since the early days of McFarlane (and maybe before, for all we know). Windrix didn't sculpt this figure - it was done by Chris Gawrych, David Silva and Jason Frailey. But Windrix's philosophy of trying to make his movie figures as screen-accurate as possible has pretty much become a company policy at this point (at least for these two franchises).
That said, I am not one of those screen-accuracy geeks and I am not going to compare the figure to screencaps from the film in detail. Instead, I'm simply going to note that there are a ton of details on this figure. On figures like this NECA approaches a Hot Toys-like level of detail, albeit at a smaller scale.
While I like Hudson's likeness, it's perhaps a bit off in the shape of
the top of the head, and perhaps the exaggeration of the features. So while I'm happy with it, I can see how someone might not be. That's one of the weird, subjective things about toy reviewing - sometimes you and another collector can come to completely different conclusions about the same sculpt. You'll have to decide for yourself if you're comfortable owning a figure with this sort of expression, but it was the right way to go - fans of the movie who are casual toy collectors are going to love this figure.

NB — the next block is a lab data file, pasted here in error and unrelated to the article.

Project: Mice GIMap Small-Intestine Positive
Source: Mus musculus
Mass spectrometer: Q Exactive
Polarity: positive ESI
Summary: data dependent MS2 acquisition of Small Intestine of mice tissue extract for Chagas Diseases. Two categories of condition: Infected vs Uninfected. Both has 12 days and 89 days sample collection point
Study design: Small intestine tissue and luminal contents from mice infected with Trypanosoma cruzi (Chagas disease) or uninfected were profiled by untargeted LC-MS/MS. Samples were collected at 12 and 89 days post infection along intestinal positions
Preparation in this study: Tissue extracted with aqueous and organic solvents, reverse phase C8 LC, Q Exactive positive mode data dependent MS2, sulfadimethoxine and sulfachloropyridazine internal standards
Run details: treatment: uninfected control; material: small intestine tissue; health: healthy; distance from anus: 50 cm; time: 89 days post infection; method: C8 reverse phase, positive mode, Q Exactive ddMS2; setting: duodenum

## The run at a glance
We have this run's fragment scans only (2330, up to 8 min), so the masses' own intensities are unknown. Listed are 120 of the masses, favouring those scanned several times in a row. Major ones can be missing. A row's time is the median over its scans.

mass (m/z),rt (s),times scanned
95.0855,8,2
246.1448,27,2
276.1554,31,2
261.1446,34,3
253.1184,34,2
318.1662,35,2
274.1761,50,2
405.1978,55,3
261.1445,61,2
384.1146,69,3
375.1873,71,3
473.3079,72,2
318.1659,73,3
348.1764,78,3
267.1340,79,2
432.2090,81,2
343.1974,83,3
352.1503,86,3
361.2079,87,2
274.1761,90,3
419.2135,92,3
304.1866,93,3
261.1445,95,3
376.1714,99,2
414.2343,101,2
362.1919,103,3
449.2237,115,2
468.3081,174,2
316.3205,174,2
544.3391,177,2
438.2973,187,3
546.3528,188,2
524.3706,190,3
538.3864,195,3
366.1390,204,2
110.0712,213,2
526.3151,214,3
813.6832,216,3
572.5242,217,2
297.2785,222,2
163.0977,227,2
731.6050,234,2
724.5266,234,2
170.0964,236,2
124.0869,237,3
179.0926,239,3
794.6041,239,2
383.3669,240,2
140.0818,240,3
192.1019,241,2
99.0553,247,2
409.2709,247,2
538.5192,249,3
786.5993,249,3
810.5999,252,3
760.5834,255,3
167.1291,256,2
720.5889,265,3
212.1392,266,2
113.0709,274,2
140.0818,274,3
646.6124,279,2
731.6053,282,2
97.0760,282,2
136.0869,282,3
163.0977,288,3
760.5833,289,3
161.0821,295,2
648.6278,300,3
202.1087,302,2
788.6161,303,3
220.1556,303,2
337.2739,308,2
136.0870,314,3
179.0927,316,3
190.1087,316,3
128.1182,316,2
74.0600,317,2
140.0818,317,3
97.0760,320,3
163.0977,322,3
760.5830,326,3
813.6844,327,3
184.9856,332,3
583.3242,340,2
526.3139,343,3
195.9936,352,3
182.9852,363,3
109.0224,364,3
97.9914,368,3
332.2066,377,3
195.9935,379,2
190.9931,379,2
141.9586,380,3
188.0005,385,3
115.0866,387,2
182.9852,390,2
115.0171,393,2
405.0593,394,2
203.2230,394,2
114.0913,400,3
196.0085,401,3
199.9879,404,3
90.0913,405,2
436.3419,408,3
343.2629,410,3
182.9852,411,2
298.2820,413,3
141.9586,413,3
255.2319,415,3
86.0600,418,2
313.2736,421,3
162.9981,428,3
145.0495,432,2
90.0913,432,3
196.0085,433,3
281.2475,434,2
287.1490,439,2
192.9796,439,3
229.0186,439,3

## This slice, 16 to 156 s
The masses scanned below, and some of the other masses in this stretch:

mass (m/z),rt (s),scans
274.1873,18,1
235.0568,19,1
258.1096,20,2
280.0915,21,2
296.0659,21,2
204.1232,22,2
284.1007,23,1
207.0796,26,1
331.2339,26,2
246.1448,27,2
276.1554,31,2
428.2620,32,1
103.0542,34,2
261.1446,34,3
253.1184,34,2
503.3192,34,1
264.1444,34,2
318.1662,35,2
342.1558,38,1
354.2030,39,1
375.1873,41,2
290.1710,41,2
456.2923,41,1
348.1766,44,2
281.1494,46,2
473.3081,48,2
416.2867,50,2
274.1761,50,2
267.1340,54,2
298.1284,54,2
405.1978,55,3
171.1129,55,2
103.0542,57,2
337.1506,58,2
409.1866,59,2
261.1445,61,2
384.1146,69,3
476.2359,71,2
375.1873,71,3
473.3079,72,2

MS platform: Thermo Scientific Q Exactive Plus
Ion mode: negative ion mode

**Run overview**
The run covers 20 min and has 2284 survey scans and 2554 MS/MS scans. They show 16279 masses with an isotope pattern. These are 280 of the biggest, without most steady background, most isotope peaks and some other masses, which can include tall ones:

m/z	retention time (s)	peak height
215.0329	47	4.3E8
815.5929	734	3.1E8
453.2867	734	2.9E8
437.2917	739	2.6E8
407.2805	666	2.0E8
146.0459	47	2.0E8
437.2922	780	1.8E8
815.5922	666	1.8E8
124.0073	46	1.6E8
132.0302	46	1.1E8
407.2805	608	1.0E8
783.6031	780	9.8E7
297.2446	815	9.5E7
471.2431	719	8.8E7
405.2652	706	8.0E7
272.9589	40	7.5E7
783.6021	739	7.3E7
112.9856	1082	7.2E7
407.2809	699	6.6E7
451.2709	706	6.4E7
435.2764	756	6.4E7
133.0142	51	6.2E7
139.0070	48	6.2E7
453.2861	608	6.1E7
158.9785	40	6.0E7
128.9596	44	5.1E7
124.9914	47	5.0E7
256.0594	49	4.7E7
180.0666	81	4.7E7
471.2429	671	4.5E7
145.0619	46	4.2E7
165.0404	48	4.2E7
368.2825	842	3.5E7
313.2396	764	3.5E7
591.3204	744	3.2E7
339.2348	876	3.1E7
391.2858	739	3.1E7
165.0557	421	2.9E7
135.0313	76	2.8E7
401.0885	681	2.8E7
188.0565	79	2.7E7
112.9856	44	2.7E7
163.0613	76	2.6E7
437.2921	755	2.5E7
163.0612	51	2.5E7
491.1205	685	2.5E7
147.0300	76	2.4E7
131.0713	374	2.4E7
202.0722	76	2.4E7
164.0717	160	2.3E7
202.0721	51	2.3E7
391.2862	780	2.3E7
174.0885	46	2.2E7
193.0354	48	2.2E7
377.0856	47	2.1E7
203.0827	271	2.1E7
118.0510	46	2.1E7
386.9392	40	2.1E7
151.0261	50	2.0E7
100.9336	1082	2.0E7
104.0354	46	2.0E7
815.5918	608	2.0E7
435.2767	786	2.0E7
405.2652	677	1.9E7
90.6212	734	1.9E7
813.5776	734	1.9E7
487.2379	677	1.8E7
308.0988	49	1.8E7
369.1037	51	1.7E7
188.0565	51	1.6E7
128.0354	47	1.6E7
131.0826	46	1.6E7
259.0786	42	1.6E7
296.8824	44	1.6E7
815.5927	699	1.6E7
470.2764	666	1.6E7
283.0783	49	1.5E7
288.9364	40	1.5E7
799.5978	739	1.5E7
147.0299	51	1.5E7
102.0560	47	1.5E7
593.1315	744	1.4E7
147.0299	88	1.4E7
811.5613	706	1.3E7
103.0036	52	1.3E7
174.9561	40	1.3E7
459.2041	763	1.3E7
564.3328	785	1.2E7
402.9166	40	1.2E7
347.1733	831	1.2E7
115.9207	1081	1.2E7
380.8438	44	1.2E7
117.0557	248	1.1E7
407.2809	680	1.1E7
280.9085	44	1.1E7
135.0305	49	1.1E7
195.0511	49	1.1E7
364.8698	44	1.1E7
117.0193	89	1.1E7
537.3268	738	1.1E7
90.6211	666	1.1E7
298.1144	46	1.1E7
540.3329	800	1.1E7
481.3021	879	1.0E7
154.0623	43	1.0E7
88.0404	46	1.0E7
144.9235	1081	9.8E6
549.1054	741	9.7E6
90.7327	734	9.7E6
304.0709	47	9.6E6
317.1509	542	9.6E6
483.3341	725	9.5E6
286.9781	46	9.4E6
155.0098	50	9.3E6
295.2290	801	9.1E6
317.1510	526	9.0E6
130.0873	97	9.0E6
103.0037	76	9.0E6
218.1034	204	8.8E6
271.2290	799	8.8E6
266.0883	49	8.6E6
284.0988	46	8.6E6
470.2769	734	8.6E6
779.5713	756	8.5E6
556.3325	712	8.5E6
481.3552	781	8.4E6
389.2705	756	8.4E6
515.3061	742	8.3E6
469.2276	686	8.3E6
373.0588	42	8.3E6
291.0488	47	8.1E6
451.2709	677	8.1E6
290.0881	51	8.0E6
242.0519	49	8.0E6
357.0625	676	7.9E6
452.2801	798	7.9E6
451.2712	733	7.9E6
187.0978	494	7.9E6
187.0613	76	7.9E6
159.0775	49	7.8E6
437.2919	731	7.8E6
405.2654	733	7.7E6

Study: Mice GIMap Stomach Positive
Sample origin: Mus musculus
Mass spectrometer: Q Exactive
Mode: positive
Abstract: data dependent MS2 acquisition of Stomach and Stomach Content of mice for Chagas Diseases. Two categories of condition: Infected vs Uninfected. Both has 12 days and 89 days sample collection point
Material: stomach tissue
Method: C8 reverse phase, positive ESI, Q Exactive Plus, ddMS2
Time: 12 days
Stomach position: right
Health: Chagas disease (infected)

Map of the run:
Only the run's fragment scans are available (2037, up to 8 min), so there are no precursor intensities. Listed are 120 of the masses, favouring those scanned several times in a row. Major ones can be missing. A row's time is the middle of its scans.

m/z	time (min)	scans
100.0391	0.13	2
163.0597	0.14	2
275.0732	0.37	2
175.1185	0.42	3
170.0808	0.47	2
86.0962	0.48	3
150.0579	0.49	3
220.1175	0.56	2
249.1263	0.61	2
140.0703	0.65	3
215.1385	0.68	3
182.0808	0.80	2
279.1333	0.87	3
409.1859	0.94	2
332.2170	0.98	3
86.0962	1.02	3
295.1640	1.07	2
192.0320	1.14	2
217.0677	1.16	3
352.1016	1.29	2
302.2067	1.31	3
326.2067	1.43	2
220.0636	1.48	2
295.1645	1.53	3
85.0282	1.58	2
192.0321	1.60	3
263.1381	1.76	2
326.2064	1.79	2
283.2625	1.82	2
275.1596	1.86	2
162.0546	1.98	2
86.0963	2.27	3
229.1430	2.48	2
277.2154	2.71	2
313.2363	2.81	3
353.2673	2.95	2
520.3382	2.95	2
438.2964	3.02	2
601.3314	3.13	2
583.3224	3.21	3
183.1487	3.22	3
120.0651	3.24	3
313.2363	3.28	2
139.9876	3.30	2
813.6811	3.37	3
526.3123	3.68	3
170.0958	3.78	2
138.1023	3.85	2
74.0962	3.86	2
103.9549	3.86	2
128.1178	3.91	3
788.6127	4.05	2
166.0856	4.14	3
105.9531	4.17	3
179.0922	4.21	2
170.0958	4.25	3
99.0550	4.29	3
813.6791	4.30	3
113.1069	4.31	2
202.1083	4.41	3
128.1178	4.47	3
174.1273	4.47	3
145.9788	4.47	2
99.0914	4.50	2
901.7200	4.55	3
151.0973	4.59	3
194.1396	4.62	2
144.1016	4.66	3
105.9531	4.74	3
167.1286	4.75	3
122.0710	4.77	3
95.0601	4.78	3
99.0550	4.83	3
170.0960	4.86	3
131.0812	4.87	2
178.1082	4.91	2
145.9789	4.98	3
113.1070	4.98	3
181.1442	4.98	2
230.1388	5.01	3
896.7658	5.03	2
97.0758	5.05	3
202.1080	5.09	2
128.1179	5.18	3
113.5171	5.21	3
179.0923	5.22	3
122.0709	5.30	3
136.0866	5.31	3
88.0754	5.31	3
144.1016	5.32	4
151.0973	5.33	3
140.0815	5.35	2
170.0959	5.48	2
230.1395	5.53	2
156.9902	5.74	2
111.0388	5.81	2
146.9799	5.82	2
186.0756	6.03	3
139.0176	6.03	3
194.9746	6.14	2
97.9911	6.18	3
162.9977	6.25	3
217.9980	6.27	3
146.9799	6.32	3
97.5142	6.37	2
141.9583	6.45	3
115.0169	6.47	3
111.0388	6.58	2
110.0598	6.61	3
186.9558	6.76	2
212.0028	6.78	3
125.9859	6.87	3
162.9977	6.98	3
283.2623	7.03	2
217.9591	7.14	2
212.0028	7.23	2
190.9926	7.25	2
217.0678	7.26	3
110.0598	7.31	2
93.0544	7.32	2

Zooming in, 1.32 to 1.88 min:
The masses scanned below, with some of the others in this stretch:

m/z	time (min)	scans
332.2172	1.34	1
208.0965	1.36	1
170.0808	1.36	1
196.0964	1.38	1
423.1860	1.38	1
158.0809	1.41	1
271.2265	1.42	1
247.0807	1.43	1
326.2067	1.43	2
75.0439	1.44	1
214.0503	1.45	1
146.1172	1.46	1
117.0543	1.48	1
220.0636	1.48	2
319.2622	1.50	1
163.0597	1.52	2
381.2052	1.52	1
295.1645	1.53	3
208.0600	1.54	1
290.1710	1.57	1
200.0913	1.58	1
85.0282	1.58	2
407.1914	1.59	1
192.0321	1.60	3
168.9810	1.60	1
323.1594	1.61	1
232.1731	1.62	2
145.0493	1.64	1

And you have to love that Bill Paxton signed off on that expression. He's a good sport.
The plastic appears to be standard for a NECA figure. If you've handled a recent NECA figure then you know what this feels like.
The armor is more pliable, allowing the leg and torso articulation to work without harming the figure's look. That said, you do know when holding it that this is an adult collectible. While there's plenty of articulation, it won't stand up to much usage by a young child (unless that child is unusually careful with their toys, as I was...).
The deco is quite good. The paint applications have some great detail and very little if any slop. But what will impress you most is the tampographs - the little logos and images all over his armor. These are amazingly detailed and very well-executed, and a big part of what makes this figure's design so impressive.
Hudson has a balljointed head with plenty of range, a balljointed upper torso, balljointed shoulders, swivels at the bicep, swivel/hinge elbows, balljointed wrists, balljointed hips that plug into a thigh swivel, double-hinged knees, ball-and-socket ankles, and hinged toes. It's a ton of articulation for a figure of this size and price range, and the addition of bicep swivels is an improvement over Dutch's elbow-hinges.